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Astron. Astrophys. 345, 59-72 (1999)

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8. Conclusions

The data presented in this paper demonstrate that massive star clusters are formed not only in starburst galaxies, but also in rather normal galaxies. None of the galaxies in our sample show obvious signs of having been involved in interaction processes, yet we find that there is a large variation in the specific frequency [FORMULA] of massive clusters from one galaxy to another. Some of the galaxies in our sample (notably NGC 1313 and NGC 5236) have considerably higher [FORMULA] than the LMC, while other galaxies which at first glance could seem in many ways morphologically similar to the LMC (e.g. NGC 300 and NGC 4395) turn out to contain no rich cluster systems. In general there is no correlation between the morphological type of the galaxies in our sample and their [FORMULA] values. Whether a galaxy contains massive star clusters or not is therefore not only a question of its morphology (as suggested by Kennicutt & Chu 1988), so one has to search for correlations between other parameters and the [FORMULA] values. Within each of the galaxies that contain populations of YMCs, the number of clusters as a function of radius follows the H[FORMULA] surface brightness more closely than the broad-band surface brightness, which implies that the formation of massive clusters in a given galaxy is closely linked to star formation in general.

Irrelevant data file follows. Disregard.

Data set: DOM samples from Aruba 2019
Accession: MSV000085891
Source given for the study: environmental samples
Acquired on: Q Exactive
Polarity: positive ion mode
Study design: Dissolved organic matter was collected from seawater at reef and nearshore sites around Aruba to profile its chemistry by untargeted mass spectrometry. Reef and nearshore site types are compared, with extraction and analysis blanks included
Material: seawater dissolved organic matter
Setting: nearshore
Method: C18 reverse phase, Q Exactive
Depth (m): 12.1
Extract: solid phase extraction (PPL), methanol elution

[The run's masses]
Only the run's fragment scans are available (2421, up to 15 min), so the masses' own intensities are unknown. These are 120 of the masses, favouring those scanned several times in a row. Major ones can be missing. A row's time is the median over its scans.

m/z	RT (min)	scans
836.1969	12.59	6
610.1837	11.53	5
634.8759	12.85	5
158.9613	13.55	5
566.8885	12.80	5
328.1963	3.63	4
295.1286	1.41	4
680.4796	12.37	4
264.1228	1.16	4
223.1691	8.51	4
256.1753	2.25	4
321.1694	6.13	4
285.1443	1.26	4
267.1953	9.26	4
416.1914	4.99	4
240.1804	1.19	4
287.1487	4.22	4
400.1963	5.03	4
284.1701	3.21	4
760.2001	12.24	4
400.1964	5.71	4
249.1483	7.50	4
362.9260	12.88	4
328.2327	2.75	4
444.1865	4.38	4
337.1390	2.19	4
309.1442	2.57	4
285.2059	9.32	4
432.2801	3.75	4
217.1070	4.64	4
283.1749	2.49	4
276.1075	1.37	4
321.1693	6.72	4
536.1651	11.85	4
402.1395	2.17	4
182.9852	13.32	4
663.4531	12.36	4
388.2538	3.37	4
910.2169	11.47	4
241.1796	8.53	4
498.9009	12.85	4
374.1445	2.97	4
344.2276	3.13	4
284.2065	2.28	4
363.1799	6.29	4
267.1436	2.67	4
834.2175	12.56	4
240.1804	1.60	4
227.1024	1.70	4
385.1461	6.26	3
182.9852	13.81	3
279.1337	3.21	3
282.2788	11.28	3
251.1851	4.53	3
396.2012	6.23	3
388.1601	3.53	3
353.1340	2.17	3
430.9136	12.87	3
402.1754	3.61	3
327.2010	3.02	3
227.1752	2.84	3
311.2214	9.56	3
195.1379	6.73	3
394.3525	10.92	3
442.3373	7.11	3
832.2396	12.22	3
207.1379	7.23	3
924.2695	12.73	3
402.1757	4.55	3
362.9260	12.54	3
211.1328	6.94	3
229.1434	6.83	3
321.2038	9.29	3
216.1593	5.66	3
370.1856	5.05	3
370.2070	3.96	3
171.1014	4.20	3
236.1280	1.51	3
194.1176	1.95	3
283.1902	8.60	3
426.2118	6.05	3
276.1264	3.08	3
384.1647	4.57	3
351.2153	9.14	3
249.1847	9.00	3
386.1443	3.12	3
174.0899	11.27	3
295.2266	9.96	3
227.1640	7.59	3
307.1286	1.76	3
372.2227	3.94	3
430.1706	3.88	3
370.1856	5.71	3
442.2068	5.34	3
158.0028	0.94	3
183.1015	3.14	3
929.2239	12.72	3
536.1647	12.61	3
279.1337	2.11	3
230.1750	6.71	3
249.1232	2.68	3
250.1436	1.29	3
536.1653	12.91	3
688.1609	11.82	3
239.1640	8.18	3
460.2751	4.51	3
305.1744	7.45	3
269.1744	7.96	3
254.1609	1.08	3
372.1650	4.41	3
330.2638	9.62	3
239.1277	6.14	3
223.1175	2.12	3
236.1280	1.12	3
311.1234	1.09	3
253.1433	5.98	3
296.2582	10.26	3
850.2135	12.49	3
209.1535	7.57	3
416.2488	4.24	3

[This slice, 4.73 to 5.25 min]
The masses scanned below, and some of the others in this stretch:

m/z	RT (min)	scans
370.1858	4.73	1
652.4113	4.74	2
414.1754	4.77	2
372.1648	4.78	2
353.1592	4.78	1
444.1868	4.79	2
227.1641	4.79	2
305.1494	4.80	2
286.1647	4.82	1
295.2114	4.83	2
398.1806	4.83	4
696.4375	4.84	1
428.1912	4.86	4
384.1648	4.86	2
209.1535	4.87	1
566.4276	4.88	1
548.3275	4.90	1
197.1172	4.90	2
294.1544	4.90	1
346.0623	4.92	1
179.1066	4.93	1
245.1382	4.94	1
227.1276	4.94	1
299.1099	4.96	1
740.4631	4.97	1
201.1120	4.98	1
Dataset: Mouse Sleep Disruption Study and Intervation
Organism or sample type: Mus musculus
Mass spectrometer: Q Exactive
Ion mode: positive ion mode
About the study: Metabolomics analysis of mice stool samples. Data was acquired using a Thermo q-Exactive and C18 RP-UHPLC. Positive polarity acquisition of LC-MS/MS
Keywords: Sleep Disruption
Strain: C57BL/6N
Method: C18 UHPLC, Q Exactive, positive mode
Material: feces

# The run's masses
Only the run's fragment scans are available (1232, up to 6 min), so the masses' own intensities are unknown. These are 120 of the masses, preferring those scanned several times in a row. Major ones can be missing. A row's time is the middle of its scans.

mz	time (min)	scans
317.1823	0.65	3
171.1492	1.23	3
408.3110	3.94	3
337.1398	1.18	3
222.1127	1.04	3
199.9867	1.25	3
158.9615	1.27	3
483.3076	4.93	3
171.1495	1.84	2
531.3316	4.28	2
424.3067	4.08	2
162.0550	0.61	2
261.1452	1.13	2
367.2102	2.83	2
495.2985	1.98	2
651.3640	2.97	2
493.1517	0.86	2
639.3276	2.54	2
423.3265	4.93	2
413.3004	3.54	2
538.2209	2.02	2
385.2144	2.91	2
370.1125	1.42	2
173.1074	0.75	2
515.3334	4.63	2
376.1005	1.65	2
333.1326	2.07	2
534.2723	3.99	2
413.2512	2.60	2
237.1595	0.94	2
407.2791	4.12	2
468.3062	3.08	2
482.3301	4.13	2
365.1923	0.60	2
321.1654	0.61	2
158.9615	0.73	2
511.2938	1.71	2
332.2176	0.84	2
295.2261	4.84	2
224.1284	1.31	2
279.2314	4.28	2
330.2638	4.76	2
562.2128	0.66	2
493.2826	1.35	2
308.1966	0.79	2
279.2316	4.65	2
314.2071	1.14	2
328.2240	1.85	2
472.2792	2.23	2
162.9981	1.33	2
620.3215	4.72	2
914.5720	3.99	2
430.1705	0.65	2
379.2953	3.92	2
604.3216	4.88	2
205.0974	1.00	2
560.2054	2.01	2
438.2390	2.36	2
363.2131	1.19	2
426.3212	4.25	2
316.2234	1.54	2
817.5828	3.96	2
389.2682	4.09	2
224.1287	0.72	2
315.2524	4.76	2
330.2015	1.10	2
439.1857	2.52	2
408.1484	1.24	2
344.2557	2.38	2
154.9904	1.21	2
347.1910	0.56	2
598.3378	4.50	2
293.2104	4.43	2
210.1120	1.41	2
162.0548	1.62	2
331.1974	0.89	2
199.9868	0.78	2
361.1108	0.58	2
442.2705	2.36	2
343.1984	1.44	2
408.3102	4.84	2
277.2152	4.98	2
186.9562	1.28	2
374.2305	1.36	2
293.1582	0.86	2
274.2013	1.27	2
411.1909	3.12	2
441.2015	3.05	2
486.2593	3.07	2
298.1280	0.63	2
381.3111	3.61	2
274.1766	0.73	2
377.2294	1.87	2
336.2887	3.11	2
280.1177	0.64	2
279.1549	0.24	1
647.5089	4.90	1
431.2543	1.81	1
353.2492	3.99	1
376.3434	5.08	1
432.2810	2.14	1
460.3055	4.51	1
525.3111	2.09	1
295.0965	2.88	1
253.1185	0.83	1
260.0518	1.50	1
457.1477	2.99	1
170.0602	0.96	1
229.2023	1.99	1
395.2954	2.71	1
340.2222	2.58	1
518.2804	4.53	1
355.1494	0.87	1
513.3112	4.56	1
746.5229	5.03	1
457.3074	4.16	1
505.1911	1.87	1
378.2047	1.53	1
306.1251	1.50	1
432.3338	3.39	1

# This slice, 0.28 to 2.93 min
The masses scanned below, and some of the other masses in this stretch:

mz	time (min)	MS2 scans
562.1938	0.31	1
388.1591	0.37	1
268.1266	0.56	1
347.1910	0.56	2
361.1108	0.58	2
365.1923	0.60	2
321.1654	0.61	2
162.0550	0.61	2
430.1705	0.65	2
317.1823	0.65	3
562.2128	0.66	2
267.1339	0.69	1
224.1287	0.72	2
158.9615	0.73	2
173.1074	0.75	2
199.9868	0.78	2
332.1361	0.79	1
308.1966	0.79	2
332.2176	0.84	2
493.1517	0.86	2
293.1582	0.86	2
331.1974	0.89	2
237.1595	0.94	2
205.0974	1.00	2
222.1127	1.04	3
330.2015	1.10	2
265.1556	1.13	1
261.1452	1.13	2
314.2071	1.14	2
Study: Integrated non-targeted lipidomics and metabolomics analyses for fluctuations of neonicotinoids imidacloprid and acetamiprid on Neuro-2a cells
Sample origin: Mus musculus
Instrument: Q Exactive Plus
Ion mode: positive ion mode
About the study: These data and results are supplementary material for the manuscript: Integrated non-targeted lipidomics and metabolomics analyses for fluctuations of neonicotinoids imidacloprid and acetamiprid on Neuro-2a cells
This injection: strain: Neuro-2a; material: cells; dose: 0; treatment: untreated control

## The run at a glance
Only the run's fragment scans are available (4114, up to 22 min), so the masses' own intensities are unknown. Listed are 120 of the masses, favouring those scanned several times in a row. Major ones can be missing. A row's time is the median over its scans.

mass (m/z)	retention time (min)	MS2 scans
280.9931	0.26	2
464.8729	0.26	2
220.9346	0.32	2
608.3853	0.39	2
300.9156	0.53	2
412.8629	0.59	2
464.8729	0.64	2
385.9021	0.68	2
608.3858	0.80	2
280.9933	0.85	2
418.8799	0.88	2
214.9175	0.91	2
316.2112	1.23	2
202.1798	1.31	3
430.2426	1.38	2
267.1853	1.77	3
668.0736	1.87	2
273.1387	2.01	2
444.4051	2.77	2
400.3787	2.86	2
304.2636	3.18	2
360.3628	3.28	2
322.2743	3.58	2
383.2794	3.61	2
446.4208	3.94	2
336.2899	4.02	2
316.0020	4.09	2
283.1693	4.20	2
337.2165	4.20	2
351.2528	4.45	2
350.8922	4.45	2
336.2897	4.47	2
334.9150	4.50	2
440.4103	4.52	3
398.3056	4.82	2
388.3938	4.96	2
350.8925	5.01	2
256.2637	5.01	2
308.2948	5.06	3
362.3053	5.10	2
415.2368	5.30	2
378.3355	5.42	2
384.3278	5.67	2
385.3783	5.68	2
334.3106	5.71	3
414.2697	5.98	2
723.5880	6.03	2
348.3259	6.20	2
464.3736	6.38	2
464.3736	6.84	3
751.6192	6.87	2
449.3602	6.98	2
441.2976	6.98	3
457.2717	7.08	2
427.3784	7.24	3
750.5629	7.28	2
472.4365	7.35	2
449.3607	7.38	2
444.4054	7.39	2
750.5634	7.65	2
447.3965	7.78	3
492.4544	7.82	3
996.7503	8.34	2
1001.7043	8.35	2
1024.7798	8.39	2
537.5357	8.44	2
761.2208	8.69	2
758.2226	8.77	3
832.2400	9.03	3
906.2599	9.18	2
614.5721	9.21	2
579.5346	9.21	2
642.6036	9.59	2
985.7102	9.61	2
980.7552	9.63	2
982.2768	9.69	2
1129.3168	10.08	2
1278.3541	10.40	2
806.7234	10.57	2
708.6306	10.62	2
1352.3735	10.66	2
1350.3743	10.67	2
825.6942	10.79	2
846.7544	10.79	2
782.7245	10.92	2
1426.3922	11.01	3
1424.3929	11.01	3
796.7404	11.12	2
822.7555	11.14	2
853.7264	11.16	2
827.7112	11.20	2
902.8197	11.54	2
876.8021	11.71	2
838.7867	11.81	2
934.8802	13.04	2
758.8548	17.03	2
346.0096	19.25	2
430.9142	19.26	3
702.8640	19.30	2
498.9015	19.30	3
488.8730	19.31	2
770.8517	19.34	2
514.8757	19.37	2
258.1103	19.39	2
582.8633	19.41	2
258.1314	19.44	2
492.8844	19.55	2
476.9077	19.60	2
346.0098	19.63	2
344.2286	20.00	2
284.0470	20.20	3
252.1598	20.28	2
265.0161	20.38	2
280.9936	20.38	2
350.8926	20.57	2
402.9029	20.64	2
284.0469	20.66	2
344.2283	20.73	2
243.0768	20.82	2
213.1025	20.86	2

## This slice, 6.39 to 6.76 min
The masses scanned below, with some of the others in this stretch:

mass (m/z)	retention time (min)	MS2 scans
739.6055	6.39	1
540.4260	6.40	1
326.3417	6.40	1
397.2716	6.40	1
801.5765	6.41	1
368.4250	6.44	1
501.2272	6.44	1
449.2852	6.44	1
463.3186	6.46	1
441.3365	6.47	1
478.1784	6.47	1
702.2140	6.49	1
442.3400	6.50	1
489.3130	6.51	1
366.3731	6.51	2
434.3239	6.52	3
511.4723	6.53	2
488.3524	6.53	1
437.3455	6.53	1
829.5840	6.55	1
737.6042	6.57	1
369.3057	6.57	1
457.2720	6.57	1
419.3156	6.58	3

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© European Southern Observatory (ESO) 1999

Online publication: April 12, 1999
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